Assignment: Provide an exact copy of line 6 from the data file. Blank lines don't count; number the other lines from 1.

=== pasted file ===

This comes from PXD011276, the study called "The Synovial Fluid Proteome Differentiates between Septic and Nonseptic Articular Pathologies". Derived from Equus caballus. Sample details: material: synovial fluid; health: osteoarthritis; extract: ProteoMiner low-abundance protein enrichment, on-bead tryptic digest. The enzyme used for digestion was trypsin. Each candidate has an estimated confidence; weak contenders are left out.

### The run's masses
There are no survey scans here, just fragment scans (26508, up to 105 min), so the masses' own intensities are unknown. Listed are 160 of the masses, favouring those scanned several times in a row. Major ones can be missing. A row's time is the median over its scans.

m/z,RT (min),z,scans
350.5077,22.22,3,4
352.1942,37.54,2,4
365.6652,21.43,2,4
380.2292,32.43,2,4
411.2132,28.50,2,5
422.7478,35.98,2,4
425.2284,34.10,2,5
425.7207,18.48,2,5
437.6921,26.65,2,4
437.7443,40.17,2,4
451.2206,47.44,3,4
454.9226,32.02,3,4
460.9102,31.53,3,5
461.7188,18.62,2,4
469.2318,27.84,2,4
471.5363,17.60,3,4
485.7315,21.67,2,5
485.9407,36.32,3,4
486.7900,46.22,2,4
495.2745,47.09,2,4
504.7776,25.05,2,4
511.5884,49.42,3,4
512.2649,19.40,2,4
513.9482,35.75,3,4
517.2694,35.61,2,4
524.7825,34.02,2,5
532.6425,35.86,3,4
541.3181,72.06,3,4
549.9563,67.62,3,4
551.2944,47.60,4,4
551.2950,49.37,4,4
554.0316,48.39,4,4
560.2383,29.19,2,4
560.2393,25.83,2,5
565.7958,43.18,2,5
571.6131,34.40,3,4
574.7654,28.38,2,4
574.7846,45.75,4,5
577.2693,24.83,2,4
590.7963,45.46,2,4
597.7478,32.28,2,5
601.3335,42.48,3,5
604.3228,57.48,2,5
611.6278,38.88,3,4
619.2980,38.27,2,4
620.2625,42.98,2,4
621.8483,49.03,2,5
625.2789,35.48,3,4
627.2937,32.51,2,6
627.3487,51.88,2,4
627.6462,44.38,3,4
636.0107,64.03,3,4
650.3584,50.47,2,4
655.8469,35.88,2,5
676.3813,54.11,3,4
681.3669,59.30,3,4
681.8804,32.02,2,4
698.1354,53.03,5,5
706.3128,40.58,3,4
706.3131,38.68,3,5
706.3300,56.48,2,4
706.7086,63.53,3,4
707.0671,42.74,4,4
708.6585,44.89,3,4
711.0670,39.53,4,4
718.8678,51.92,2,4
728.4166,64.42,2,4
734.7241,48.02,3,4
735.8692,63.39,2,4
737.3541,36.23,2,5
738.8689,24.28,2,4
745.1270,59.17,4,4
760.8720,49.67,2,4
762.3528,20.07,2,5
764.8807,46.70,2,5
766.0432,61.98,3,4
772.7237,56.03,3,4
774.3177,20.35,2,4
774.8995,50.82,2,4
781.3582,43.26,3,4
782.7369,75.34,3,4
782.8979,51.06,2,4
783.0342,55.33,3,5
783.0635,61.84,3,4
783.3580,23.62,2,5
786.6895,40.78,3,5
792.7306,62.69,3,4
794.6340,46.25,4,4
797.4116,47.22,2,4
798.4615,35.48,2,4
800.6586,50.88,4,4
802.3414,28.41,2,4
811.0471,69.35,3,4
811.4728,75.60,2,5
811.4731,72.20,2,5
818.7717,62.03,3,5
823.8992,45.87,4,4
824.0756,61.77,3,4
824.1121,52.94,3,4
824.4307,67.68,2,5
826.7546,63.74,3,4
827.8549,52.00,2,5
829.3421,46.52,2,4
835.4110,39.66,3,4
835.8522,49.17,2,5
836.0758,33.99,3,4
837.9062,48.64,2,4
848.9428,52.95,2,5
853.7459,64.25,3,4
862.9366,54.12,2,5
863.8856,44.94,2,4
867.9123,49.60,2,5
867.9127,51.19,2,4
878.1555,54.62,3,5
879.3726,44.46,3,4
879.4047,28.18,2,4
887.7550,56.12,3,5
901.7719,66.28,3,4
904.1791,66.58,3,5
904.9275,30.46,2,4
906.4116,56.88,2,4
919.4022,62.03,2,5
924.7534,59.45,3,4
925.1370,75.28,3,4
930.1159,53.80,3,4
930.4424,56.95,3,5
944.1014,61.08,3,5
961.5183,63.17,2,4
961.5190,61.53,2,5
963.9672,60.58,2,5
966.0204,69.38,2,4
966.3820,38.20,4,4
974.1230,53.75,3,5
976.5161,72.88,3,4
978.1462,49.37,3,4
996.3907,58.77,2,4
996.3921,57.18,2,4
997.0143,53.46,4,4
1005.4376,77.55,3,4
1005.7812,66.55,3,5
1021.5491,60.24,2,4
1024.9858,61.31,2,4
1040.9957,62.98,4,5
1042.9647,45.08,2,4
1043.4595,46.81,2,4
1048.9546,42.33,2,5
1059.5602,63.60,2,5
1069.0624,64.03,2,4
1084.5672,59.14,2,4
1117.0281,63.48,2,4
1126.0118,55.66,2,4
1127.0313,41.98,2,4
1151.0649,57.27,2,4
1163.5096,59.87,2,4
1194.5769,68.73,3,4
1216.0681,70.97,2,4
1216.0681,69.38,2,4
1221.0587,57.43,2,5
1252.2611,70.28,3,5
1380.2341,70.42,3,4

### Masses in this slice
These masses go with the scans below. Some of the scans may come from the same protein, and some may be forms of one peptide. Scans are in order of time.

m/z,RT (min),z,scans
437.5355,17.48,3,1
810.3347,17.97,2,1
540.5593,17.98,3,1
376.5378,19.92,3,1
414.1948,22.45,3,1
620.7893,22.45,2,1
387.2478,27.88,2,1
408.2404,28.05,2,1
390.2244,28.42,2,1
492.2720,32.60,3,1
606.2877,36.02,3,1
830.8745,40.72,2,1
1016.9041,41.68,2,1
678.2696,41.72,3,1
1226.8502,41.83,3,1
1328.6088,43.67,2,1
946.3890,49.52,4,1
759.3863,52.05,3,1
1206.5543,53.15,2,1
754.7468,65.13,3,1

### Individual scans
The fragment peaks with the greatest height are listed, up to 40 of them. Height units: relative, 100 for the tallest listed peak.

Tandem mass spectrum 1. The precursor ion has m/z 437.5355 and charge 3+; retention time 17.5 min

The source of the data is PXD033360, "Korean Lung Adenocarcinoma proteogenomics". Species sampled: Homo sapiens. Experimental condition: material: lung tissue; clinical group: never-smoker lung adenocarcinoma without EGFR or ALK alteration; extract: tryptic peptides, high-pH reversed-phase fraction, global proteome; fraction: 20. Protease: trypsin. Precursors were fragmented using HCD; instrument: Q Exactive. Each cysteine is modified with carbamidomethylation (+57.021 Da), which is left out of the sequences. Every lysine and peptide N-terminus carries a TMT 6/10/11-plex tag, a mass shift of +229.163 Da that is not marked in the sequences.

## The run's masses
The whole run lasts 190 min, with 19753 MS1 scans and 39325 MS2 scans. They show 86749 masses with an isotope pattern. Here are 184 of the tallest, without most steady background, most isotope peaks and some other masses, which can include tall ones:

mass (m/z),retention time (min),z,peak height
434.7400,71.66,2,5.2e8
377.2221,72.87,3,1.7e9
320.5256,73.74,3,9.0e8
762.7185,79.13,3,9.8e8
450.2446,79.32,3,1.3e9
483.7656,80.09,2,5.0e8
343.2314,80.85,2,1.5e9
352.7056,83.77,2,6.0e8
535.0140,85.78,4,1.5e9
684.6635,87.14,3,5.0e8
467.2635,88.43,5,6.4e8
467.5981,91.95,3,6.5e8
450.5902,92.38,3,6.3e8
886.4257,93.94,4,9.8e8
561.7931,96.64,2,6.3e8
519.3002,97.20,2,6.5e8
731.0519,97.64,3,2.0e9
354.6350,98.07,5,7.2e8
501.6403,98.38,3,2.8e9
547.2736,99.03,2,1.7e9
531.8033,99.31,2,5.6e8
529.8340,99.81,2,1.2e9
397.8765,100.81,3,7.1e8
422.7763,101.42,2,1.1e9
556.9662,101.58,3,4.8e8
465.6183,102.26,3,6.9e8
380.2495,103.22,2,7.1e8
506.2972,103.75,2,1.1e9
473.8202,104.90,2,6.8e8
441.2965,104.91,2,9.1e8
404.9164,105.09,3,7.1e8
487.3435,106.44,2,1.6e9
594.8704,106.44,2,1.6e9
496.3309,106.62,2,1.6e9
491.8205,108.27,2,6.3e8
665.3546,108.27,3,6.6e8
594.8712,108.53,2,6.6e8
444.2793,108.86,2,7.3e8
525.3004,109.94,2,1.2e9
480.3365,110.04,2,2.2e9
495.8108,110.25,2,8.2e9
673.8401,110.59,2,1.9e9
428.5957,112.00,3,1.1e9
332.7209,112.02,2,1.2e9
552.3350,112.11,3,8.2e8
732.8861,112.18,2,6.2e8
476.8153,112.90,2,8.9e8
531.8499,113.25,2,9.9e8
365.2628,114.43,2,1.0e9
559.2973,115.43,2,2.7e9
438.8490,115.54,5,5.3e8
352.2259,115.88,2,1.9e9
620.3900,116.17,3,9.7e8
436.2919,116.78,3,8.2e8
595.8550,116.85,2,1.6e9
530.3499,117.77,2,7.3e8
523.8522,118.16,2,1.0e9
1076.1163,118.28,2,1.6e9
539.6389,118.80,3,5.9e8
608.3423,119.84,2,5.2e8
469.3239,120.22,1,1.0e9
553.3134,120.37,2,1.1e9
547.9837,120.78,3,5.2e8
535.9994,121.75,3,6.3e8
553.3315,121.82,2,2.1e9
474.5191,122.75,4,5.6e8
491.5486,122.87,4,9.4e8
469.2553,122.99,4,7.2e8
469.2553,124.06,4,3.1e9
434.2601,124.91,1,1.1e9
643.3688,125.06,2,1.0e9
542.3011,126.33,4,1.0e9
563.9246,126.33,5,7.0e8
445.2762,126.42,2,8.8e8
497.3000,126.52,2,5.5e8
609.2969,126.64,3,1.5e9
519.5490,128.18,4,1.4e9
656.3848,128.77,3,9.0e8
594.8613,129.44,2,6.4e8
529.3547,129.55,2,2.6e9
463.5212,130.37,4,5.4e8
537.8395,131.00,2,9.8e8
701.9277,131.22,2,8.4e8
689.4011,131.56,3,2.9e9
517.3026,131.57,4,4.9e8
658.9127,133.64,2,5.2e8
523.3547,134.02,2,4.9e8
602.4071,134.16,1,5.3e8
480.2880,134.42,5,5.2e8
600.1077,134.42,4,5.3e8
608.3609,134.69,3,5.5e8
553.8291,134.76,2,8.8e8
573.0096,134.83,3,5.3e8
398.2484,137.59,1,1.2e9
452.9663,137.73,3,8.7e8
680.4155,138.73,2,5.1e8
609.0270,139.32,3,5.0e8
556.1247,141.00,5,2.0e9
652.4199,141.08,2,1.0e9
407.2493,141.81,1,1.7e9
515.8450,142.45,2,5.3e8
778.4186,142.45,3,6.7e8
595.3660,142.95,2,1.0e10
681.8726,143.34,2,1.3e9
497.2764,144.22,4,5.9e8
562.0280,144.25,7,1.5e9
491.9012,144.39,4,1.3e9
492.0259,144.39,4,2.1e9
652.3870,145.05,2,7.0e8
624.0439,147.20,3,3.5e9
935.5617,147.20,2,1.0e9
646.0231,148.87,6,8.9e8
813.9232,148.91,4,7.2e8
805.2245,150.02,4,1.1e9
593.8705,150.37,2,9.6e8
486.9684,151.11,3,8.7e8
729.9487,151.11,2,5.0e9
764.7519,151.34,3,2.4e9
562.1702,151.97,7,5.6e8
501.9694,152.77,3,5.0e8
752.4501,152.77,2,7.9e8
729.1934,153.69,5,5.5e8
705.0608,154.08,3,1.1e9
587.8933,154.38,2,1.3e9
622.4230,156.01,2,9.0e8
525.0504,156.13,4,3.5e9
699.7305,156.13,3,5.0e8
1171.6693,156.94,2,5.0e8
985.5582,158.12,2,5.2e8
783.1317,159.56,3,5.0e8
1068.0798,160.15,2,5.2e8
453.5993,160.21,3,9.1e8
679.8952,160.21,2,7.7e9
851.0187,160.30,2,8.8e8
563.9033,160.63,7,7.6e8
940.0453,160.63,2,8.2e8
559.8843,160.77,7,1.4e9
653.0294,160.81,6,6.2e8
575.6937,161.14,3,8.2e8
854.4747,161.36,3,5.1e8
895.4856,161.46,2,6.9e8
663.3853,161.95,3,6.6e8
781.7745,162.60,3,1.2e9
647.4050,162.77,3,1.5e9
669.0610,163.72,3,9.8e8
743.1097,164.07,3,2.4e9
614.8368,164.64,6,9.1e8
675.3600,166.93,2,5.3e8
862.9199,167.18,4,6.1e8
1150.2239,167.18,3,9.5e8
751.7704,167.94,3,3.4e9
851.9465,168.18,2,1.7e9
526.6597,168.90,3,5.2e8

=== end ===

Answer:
352.1942,37.54,2,4